Liz Webber is a Refresh contributor and also the associate editor of SN's Fresh Market section.
Consumers like to think of organic farms as small, local enterprises with a deep connection to environmental principles. While there are certainly many farms like that, the popularity of and demand for organic products has led to the growth of Big Organic, with mega-farms that rival some of their conventional counterparts in terms of output and profits.
Consider the National Agricultural Statistics Service’s 2011 Certified Organic Production Survey, a first-of-its-kind, in-depth accounting of farms certified organic by the U.S. Department of Agriculture. By the USDA’s calculation, the average organic farm brings in $484,726 in sales each year. However, farms with annual sales of $500,000 or more account for nearly 80% of all organic sales, even though such enterprises make up only 12.5% of farms.
That means that just as with conventional agribusinesses, there are a few fat cats at the top making most of the money. (Sales are not the same as profits, but it stands to reason that there’s a strong correlation between the two.) When you take out the farms pulling in $500,000+ and their sales and recalculate the average, it drops to $102,331 per farm. The average sales for those fat cats? $2.6 million.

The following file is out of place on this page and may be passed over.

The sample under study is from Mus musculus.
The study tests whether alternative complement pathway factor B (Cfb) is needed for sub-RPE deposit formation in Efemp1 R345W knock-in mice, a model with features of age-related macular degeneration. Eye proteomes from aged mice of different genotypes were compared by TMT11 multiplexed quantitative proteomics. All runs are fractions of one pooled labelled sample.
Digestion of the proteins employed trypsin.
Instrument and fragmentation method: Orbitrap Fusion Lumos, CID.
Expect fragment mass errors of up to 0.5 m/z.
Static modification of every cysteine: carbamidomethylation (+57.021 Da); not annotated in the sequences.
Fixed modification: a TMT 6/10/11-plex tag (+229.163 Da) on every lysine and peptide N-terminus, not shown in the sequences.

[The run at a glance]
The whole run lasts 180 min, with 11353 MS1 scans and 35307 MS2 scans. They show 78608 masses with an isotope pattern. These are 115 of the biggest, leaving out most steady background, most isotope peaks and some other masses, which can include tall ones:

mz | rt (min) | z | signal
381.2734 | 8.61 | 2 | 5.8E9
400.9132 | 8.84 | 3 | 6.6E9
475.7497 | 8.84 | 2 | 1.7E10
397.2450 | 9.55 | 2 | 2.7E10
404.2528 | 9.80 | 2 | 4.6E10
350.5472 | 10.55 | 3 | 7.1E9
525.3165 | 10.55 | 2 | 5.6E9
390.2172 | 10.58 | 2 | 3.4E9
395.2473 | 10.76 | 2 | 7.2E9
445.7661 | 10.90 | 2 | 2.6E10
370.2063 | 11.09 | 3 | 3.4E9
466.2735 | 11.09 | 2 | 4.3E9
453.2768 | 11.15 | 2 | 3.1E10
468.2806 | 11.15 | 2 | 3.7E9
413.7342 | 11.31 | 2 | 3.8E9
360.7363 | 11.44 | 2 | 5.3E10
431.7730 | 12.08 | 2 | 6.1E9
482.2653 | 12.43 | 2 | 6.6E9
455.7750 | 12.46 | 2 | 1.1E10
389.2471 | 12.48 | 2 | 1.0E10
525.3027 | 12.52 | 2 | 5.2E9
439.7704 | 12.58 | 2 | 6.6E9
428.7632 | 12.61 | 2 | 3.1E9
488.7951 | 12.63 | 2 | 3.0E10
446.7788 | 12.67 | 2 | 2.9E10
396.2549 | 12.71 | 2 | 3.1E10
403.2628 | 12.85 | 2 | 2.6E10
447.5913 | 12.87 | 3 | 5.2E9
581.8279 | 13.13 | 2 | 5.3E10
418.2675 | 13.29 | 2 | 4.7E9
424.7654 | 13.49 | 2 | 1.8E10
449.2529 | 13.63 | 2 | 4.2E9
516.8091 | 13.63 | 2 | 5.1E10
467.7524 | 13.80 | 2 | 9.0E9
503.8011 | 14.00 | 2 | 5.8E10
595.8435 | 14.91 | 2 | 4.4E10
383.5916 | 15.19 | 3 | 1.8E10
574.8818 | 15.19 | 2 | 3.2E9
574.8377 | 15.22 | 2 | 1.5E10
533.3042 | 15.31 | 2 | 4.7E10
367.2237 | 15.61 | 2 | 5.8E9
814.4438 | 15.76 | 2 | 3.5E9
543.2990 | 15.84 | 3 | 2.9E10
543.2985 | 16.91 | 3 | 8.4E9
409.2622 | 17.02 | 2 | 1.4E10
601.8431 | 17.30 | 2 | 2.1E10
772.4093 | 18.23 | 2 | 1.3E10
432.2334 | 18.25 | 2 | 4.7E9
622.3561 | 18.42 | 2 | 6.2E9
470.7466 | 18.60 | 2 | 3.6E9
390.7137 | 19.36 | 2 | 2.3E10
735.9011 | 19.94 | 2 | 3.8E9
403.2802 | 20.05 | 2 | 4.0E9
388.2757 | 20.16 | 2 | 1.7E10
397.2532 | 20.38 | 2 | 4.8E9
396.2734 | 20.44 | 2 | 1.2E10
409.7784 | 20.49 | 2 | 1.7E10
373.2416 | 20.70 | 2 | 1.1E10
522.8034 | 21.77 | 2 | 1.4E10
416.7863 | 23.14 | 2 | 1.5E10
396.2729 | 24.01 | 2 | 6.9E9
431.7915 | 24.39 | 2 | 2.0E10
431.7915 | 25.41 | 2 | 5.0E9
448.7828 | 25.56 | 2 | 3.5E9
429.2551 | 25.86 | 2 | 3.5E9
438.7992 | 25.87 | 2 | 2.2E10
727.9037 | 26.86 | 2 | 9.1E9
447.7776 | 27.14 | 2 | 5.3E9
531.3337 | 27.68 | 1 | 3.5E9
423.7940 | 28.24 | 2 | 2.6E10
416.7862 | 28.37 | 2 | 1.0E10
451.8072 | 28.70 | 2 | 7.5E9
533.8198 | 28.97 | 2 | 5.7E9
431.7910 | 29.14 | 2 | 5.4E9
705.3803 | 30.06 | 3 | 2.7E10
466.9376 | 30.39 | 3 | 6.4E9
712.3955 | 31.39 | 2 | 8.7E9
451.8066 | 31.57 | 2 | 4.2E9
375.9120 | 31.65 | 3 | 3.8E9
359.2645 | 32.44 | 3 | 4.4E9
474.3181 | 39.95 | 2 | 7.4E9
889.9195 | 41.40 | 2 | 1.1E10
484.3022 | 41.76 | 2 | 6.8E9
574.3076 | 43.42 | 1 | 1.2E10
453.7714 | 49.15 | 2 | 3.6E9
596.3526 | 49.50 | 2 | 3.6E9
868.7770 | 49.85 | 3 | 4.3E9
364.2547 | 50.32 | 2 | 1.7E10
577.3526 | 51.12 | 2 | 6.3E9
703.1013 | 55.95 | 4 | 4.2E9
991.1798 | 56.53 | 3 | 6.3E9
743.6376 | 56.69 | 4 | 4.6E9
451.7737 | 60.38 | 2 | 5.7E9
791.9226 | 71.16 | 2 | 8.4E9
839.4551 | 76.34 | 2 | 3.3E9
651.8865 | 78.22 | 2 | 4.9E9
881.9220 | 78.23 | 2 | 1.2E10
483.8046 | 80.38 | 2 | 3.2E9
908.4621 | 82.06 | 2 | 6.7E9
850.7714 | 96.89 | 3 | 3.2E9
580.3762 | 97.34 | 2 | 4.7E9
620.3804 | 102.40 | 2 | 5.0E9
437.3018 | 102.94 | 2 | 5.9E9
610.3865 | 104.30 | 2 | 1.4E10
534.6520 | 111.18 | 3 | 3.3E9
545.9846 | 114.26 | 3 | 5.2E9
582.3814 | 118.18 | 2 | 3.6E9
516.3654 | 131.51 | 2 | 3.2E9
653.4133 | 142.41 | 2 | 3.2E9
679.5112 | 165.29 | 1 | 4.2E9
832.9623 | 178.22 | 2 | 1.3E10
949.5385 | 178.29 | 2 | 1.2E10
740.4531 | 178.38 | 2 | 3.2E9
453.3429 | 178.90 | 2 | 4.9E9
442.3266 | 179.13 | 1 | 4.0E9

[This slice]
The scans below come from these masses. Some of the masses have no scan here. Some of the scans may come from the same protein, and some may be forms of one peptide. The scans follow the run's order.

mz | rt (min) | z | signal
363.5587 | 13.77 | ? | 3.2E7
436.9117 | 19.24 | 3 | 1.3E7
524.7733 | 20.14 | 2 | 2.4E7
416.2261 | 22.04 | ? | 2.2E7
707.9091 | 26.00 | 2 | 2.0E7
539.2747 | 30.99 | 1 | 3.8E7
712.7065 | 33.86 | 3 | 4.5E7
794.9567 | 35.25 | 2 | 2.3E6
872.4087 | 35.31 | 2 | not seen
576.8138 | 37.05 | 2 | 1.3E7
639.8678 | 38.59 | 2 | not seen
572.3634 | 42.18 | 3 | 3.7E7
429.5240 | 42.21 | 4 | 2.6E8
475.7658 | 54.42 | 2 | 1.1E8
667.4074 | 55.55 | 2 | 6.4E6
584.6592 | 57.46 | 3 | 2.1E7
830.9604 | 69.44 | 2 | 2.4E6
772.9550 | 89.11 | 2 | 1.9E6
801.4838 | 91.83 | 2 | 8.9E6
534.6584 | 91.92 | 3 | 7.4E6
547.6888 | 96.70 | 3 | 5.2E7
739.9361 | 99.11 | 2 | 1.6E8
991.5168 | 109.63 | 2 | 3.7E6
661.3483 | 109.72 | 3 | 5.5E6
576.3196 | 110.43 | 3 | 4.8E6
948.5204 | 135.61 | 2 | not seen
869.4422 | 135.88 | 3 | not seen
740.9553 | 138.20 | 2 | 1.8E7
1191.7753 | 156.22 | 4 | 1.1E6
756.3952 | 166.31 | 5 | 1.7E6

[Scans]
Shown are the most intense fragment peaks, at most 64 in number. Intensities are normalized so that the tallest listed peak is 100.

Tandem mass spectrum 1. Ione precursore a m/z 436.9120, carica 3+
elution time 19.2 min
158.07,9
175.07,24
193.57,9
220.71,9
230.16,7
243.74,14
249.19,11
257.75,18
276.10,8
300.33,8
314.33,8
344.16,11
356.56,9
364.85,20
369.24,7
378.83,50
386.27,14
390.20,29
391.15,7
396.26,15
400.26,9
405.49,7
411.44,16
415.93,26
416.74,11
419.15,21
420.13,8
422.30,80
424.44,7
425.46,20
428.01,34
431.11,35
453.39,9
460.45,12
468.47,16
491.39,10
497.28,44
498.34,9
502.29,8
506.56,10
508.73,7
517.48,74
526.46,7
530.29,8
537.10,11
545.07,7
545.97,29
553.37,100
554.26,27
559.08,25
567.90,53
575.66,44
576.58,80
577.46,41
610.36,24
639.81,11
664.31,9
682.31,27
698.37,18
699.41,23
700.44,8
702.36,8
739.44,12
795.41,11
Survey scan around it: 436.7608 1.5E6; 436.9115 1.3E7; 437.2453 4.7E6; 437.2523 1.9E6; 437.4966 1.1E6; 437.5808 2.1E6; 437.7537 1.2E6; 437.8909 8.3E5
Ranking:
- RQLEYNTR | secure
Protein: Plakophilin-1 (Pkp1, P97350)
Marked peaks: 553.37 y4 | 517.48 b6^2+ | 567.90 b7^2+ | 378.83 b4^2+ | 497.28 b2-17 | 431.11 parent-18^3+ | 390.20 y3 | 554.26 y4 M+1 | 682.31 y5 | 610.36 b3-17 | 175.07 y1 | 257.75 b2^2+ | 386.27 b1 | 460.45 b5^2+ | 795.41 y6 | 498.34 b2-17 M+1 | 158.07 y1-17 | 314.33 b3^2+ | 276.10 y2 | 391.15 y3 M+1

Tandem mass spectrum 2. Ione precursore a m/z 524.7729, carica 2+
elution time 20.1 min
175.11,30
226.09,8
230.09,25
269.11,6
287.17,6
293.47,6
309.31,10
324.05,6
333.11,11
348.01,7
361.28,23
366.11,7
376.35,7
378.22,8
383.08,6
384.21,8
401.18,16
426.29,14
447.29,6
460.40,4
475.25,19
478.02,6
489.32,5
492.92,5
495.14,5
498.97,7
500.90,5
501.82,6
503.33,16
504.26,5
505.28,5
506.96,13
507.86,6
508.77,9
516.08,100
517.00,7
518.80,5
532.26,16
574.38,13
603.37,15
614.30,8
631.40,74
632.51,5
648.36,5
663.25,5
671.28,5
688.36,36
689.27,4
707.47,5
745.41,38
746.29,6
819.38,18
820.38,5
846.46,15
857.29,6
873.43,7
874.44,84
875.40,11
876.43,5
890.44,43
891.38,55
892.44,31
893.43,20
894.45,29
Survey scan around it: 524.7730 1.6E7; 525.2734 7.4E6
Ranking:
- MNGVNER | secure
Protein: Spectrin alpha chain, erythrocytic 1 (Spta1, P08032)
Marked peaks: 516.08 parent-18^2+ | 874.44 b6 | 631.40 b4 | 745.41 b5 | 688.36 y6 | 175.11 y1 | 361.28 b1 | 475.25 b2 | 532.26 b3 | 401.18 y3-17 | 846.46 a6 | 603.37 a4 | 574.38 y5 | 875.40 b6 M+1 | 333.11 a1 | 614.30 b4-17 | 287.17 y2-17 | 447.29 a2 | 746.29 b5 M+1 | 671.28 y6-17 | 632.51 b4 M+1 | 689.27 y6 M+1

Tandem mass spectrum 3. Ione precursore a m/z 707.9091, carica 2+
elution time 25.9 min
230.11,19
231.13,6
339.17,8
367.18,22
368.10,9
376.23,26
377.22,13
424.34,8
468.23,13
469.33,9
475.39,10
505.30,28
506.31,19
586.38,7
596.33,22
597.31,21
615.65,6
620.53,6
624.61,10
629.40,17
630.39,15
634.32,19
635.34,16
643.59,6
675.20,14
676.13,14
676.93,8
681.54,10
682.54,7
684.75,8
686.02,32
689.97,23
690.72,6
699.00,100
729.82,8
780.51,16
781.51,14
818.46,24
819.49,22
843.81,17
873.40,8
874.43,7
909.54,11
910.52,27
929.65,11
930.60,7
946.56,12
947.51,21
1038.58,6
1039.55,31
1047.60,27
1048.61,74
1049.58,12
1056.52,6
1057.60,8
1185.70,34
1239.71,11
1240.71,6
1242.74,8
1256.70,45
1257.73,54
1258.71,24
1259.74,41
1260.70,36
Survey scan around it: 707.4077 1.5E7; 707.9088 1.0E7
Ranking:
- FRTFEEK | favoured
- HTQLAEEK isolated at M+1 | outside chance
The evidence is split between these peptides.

Then there’s the case of Iowa hog farms. In 2011, Iowa accounted for 58% of organic hog and pig sales in terms of dollars despite having only 11 farms, out of a national total of 97. New York, with 12 hog farms, had 1.4% of sales. The Iowa mega-farms average close to 700 pigs sold per year, while in New York it’s around 30 pigs.
Of course, any USDA-certified organic farm, regardless of size, must adhere to strict standards. Among other things, that means no antibiotics for animals and no synthetic fertilizers or pesticides for crops (although certain “natural” pesticides are still allowed) — all of which is good for the environment and for the consumer.
Still, one can’t help but wonder if something isn’t lost as the organic movement becomes Big Business. If part of the consumer appeal is connecting with small farmers — an idyllic image Big Organic is quick to capitalize on — maybe it’s time we took a closer look at where our organic food comes from.
[Photo courtesy of USDA]